File photo of a woman sitting next to a fire at an area destroyed by the tsunami in Kamaishi town

 
File photo of a woman sitting next to a fire at an area destroyed by the tsunami in Kamaishi town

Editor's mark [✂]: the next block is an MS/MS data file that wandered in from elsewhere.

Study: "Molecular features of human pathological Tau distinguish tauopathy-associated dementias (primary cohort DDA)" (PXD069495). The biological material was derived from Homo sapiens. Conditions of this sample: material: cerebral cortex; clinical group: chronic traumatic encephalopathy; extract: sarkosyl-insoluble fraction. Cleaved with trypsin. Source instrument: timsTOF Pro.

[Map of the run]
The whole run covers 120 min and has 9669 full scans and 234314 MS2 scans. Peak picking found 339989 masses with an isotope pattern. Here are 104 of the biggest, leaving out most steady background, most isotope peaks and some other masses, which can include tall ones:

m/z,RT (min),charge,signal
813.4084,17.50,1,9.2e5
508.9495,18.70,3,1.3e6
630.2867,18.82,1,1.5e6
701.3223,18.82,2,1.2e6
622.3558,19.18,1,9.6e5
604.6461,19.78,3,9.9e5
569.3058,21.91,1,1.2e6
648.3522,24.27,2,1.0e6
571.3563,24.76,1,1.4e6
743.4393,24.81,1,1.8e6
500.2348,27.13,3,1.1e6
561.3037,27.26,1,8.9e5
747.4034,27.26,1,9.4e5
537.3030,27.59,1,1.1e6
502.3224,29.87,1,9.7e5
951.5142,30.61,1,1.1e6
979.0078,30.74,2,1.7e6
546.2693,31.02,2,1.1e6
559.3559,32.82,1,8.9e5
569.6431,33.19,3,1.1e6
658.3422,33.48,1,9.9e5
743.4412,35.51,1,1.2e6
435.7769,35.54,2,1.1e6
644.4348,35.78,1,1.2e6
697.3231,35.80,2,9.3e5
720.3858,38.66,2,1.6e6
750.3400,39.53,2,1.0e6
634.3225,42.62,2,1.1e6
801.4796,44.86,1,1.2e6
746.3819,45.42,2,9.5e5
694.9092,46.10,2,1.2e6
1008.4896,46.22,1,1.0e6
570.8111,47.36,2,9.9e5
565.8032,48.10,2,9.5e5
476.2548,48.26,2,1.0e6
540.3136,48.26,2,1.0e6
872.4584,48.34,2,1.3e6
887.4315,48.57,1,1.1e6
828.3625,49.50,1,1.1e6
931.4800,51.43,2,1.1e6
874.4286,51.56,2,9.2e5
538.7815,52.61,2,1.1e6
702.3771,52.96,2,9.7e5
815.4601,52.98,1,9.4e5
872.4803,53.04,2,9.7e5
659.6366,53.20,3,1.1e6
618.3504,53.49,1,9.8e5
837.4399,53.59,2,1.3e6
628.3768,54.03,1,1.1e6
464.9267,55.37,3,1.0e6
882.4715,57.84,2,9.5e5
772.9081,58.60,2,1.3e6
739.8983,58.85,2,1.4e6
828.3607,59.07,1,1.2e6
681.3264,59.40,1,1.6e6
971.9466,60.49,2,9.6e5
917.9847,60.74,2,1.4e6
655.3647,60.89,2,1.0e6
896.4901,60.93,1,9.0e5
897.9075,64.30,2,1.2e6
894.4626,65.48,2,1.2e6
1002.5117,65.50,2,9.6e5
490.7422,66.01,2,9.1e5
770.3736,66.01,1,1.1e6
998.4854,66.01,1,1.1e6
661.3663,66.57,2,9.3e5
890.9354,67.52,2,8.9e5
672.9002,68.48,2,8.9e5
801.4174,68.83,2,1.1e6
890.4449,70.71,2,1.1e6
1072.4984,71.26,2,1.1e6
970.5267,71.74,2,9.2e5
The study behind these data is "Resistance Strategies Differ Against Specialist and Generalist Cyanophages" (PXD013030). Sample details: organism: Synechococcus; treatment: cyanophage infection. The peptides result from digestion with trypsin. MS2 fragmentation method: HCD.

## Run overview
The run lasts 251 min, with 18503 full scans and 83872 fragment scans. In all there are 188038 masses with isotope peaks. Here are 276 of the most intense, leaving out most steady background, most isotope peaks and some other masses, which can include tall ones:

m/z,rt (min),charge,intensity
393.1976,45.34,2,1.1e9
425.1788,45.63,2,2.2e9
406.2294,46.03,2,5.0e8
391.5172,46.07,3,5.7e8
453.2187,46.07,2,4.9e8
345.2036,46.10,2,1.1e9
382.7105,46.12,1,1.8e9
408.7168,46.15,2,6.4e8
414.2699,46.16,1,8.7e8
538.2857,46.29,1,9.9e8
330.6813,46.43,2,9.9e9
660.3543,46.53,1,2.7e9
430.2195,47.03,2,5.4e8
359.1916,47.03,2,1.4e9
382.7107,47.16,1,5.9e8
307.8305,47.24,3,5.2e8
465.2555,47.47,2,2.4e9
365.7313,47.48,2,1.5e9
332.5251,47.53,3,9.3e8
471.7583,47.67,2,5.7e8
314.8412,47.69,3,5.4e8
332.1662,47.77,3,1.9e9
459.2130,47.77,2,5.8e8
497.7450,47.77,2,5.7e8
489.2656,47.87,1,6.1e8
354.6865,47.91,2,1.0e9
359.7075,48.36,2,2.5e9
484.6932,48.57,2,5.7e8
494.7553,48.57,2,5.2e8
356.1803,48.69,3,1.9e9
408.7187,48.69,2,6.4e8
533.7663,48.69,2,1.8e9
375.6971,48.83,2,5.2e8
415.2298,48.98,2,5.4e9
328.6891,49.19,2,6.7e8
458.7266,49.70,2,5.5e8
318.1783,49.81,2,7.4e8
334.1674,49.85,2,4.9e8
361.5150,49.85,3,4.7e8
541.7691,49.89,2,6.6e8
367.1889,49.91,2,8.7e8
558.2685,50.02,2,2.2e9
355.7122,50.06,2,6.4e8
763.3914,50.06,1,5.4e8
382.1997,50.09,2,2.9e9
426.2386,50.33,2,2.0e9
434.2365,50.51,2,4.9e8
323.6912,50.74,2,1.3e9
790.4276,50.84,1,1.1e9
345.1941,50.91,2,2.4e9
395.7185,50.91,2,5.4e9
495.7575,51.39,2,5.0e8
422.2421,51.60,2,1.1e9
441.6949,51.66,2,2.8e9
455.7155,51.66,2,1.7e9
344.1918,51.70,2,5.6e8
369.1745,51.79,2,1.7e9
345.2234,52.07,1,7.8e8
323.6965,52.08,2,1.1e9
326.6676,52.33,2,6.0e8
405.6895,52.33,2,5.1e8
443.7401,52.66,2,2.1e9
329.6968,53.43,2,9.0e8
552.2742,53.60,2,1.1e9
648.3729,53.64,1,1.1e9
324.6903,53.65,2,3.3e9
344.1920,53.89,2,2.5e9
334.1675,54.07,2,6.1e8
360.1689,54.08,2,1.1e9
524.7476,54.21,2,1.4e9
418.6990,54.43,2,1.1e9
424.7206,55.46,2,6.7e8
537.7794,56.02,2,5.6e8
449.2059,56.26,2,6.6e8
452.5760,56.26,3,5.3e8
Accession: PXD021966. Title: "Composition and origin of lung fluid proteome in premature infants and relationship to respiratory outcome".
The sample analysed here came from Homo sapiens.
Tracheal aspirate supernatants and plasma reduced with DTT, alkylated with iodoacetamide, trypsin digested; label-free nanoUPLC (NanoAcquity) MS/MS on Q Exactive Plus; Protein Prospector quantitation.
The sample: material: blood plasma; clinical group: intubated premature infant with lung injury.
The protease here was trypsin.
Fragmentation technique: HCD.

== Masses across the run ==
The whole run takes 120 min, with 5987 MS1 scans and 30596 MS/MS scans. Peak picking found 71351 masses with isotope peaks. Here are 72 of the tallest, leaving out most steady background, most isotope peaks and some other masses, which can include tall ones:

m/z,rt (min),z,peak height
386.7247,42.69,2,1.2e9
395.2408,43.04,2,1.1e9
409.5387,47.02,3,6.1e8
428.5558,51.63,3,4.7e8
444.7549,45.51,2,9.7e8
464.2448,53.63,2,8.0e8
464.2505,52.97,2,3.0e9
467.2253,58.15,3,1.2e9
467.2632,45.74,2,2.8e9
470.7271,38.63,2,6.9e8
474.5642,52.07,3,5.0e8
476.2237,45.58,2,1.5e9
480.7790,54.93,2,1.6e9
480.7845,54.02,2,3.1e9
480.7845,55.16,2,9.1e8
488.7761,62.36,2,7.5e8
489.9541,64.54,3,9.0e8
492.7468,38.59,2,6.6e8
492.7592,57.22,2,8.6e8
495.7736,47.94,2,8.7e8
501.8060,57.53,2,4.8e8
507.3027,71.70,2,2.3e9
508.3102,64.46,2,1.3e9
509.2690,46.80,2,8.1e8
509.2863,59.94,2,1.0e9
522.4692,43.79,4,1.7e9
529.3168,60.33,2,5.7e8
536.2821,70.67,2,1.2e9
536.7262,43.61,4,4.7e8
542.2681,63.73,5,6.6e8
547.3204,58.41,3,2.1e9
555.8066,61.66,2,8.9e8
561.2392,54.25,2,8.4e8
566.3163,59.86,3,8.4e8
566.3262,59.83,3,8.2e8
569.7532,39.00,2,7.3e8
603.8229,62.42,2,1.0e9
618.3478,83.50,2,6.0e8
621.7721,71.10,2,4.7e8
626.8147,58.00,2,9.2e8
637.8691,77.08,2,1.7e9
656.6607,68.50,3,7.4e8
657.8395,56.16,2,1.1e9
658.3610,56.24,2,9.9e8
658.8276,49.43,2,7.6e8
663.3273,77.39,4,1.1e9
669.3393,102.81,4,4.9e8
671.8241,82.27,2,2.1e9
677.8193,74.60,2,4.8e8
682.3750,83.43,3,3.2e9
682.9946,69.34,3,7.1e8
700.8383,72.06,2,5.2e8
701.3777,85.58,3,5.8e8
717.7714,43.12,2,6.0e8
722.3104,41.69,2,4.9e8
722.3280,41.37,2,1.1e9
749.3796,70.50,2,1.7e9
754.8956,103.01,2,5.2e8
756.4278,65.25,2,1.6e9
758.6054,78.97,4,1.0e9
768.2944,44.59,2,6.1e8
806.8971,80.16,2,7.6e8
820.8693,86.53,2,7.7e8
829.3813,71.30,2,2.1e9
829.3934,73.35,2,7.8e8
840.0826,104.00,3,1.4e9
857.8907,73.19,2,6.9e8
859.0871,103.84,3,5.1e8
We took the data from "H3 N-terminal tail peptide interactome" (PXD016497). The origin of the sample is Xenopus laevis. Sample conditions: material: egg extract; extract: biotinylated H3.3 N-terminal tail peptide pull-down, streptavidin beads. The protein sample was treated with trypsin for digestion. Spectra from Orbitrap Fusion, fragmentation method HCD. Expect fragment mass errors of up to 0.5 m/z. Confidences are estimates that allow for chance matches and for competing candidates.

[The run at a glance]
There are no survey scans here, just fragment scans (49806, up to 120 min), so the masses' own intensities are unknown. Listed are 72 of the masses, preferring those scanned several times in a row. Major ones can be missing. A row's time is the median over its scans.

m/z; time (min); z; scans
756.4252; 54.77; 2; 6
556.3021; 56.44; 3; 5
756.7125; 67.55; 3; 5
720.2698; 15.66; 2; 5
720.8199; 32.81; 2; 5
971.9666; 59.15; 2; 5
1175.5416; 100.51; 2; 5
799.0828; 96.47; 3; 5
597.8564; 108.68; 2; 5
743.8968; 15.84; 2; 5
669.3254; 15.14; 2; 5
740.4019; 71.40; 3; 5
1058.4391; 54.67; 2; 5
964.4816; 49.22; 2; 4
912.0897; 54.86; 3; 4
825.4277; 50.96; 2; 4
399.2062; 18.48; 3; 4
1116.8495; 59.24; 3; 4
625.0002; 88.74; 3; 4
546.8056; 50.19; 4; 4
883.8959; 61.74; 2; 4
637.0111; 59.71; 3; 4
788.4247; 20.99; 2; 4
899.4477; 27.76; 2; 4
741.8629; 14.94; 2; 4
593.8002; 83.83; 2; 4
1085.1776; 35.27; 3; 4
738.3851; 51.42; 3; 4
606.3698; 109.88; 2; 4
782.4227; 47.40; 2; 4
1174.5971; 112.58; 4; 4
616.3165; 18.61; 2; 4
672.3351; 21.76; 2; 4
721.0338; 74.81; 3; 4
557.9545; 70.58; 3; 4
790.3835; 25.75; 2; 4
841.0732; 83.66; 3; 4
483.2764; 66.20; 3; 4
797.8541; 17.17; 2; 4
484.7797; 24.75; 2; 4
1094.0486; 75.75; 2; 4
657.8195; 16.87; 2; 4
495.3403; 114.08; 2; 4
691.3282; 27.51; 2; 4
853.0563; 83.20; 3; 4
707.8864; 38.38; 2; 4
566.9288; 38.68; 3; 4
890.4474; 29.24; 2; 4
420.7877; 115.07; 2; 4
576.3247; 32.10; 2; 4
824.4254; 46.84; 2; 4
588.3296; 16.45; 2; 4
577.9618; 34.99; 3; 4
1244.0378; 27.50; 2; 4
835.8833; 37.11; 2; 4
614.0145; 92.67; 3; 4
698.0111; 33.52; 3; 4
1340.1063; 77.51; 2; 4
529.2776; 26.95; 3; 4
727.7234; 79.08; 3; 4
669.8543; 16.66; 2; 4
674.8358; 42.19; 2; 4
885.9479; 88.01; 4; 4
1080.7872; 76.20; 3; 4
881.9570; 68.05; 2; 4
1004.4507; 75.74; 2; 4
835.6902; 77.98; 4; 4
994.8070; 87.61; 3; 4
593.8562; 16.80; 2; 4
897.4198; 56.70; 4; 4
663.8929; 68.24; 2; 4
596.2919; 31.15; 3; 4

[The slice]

A woman sits next to a fire at an area destroyed by the tsunami in Kamaishi town, Iwate Prefecture in northern Japan in this March 25, 2011 file photo. Weeks before Japan's first national election on December 16, 2012, since the earthquake, none of the contenders has managed to win the hearts, and votes, of those hardest-hit by the disaster - with many feeling let down by the entire political class. Volunteers and donations had poured in after the magnitude 9.0 quake off the northeast coast of Japan's main island Honshu unleashed a deadly tsunami that killed nearly 19,000 and triggered reactor meltdowns at the Fukushima nuclear plant. But 20 months later, residents of towns and cities ravaged by the country's worst disaster in generations say the nation's biggest rebuilding effort since the aftermath of the World War Two has slipped off the political agenda. REUTERS/Carlos Barria/Files